In Travel Assignments, Travel Nurse

If you’re thinking about working in the Southwest on your next travel assignment, think about experiencing the Navajo Nation.

Hospitals and medical facilities in and around the area are ready to welcome you. The Navajo people are rich in tradition and culture but lack medical services that meet the needs of their population. AB Staffing is working to change that with open positions in Chinle, Arizona, Shiprock, New Mexico, and more.

Experiencing the Navajo Nation

Navajo mother and daughter

The Navajo people pride themselves on their history of being here long before European settlers. The current population is over 300,000 with about half estimated to live in the Navajo Nation. They are the largest federally recognized Native American Indian Tribe in the United States. Interesting fact is that if you’re working in Arizona, there is no daylight savings time recognized except by the Navajo Nation so it’s possible that you remain in Arizona but have to change the time on your watch.

Experiencing the Navajo Nation

 

Experiencing the Navajo Nation

 

 

Experiencing the Navajo Nation

 

Experiencing the Navajo Nation

Hogan House
Oljato-Monument Valley, Utah

 

Experiencing the Navajo Nation

Navajo Newspaper Rock, Arizona

Experiencing the Navajo Nation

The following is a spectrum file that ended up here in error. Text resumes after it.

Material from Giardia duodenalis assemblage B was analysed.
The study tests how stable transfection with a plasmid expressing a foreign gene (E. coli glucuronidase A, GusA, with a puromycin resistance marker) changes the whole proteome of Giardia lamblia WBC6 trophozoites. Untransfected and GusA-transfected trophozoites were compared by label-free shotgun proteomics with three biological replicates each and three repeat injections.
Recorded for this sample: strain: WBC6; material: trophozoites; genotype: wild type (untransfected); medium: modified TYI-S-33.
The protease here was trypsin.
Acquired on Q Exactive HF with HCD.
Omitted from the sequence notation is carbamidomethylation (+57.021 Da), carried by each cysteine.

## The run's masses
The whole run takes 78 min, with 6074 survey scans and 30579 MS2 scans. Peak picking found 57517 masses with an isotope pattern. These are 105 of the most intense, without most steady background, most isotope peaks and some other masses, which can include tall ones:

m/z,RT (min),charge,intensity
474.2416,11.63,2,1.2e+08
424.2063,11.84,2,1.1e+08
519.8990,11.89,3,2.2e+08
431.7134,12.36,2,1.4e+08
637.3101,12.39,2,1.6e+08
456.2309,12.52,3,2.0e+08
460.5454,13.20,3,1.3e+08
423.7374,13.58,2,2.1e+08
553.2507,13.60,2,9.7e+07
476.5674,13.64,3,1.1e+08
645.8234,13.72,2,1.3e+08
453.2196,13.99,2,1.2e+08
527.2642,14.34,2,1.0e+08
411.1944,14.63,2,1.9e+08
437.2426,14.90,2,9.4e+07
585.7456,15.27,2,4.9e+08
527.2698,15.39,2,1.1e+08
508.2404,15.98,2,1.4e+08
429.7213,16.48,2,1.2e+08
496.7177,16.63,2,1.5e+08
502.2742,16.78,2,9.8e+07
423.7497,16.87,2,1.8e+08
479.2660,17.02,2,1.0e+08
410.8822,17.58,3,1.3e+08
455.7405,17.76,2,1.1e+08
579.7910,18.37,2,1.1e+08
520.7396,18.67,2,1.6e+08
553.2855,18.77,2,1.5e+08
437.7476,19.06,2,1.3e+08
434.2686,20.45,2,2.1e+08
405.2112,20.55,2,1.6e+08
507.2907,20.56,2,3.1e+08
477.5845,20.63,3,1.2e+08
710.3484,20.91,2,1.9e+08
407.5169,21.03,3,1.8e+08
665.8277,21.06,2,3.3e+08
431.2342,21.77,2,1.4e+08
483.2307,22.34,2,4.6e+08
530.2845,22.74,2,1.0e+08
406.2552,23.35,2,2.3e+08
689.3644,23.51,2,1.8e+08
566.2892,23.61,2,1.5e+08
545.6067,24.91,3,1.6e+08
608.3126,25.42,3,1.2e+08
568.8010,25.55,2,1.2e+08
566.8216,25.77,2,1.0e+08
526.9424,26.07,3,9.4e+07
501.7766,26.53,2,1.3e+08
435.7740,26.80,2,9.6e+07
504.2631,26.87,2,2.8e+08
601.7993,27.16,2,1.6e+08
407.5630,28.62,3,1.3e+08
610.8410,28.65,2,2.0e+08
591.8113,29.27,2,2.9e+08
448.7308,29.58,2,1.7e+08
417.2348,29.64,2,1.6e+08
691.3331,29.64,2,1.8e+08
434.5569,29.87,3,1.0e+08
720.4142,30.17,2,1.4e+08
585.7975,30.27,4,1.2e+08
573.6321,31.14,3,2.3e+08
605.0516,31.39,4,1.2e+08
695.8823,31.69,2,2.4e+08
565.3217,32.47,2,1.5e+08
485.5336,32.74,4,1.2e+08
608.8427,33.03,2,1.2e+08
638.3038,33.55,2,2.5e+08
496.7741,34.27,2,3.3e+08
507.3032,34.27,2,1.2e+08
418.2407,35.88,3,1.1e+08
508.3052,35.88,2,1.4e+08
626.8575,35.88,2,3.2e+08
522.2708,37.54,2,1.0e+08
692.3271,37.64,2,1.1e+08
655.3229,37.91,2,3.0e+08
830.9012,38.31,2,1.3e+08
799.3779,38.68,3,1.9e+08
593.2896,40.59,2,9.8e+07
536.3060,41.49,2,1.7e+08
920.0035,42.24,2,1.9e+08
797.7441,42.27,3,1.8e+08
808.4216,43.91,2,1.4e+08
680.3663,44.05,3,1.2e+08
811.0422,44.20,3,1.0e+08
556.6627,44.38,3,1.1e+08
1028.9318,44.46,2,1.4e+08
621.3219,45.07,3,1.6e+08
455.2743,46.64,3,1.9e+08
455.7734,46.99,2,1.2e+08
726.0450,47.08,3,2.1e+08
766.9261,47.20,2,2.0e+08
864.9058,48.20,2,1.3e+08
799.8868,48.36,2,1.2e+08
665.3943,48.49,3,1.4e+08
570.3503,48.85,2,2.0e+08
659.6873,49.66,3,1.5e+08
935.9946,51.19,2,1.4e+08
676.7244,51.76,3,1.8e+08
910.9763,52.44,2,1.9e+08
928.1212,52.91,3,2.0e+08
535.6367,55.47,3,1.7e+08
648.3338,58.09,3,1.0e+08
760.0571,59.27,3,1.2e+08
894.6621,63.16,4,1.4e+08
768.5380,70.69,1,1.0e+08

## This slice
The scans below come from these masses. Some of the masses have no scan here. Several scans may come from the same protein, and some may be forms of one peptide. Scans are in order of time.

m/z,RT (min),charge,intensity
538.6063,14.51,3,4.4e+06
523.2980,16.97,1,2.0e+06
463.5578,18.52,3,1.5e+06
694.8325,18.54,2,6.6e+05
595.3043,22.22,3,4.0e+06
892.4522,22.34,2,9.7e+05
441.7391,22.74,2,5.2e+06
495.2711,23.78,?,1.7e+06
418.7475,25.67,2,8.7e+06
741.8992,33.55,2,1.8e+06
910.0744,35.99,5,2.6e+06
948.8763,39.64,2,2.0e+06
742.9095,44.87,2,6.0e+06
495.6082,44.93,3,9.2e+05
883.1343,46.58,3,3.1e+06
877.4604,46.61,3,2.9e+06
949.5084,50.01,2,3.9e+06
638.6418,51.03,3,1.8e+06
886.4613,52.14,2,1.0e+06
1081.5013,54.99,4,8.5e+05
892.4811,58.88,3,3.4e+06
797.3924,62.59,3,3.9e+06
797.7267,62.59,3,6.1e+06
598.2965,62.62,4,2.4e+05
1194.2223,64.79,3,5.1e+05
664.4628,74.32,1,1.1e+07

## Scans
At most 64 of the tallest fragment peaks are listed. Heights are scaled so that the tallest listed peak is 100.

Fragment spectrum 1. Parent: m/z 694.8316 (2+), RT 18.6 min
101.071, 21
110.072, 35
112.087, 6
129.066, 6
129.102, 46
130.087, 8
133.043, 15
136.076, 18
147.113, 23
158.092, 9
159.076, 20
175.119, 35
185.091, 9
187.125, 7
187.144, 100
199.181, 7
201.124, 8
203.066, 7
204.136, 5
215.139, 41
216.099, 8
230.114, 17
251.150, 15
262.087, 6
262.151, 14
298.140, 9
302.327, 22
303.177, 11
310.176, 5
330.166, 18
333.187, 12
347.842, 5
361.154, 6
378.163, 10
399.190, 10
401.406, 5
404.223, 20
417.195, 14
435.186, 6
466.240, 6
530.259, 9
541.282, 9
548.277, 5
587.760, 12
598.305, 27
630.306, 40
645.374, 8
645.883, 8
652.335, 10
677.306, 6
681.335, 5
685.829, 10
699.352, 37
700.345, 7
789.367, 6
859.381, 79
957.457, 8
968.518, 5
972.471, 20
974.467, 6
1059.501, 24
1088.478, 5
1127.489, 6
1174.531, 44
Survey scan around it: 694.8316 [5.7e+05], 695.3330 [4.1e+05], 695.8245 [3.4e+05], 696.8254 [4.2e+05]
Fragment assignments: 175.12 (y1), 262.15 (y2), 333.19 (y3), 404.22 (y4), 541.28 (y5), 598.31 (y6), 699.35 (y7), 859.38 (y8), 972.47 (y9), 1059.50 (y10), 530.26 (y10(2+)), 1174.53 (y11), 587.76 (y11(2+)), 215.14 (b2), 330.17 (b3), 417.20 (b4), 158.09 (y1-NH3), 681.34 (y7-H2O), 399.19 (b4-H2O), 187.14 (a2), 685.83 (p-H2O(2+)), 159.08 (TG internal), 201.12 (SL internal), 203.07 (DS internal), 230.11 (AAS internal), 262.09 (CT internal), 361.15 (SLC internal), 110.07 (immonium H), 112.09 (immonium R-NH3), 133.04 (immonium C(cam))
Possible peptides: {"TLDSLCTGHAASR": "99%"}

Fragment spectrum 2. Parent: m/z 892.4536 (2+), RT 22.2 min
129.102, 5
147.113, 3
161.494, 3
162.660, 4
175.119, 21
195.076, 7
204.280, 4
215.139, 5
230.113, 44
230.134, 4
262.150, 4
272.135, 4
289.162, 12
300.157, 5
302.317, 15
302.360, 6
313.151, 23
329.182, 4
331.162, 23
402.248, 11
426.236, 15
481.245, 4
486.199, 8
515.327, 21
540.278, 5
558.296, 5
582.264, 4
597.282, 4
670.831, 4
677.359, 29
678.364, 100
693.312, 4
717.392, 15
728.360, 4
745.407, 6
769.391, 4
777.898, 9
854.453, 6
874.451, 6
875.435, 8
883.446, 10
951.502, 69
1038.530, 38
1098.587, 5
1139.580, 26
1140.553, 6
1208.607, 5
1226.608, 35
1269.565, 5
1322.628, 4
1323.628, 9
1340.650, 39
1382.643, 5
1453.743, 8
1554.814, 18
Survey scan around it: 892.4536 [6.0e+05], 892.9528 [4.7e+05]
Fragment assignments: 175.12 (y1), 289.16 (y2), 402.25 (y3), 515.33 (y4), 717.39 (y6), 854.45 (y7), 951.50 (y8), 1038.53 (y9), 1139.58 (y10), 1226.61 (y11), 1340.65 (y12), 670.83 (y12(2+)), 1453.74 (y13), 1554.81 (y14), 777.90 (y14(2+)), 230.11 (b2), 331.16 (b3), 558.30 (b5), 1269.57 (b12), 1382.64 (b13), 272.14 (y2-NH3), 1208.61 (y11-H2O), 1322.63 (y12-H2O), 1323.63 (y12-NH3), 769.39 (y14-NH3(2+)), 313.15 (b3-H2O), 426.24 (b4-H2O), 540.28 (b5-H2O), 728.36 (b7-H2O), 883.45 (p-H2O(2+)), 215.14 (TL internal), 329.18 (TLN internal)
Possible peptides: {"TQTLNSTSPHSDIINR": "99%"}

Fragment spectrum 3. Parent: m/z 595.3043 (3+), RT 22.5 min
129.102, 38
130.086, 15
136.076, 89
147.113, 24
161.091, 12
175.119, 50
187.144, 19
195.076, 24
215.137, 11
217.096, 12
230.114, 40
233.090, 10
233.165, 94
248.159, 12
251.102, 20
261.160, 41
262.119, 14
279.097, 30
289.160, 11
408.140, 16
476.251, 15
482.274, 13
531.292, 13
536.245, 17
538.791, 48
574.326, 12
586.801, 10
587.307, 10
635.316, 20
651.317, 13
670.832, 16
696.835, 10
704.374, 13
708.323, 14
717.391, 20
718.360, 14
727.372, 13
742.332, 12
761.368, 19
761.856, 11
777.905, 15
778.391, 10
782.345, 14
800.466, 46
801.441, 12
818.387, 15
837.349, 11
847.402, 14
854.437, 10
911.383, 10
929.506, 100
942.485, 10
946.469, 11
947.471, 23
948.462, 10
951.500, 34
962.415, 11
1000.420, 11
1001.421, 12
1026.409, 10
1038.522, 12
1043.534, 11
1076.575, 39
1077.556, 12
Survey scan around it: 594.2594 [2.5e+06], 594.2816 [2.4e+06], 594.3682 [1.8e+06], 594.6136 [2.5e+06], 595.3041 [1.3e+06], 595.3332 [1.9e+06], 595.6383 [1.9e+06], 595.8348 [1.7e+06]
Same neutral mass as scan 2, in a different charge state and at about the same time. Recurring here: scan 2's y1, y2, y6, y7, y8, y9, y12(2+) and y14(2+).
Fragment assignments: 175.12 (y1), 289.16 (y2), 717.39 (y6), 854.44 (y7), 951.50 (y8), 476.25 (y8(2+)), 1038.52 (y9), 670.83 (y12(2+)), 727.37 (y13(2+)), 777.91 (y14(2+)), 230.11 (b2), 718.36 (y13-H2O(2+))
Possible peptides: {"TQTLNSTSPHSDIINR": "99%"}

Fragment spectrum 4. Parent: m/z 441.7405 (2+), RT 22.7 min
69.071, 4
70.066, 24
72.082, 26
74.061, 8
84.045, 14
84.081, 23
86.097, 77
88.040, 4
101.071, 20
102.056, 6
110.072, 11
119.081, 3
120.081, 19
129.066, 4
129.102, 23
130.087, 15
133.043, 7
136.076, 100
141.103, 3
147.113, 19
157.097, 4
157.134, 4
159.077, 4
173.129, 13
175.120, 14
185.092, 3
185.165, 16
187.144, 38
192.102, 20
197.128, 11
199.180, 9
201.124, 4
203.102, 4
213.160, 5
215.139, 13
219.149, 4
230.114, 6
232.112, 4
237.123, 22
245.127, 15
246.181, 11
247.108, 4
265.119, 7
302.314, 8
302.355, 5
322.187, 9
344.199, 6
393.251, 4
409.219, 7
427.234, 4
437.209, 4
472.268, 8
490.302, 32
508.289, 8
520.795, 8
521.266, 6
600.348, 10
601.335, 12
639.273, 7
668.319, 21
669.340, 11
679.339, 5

The Navajo Nation is located over 27,000 square miles that includes New Mexico, Utah, and Arizona, three of the four corners. Head to the Four Corners Monument which is run by the Navajo Nation Department of Parks and Recreation, where you can touch four states (the three mentioned earlier plus Colorado) at one time and it’s the only place in the nation with that distinction. Grab Navajo Fry Bread, fry bread topped with taco meat and other deliciousness, at nearby Grandma’s Frybread Shack or the Navajo Taco.

Experiencing the Navajo Nation

Monument Valley, Utah

Another interesting fact is that Canyon de Chelly is the only National Park Service unit owned and managed entirely by the Navajo Nation. Families in this area are farmers who raise livestock and farm the rich soils of the valley. If you’ve tried to garden in the Phoenix area, you know how harsh the soil is, but that’s not the case in Canyon de Chelly! The people here and across Navajoland love their families and take pride in their rich heritage including speaking the Navajo language and practicing the religion.

 

Experiencing the Navajo Nation

Canyon De Chelly

 

 

Experiencing the Navajo Nation

Canyon De Chelly

 

Silversmithing, turquoise jewelry, pottery, and basket weaving are among the arts that are synonymous with the Navajo people. Travelling through the area, you will find artisans selling their wares. In business since 1941, the Navajo Arts and Crafts Enterprise offers a variety of locally made works.

 

Experiencing the Navajo Nation

Navajo Turquoise

 

 

Experiencing the Navajo Nation

Traditional Navajo Pottery

 

 

Experiencing the Navajo Nation

Authentic Navajo baskets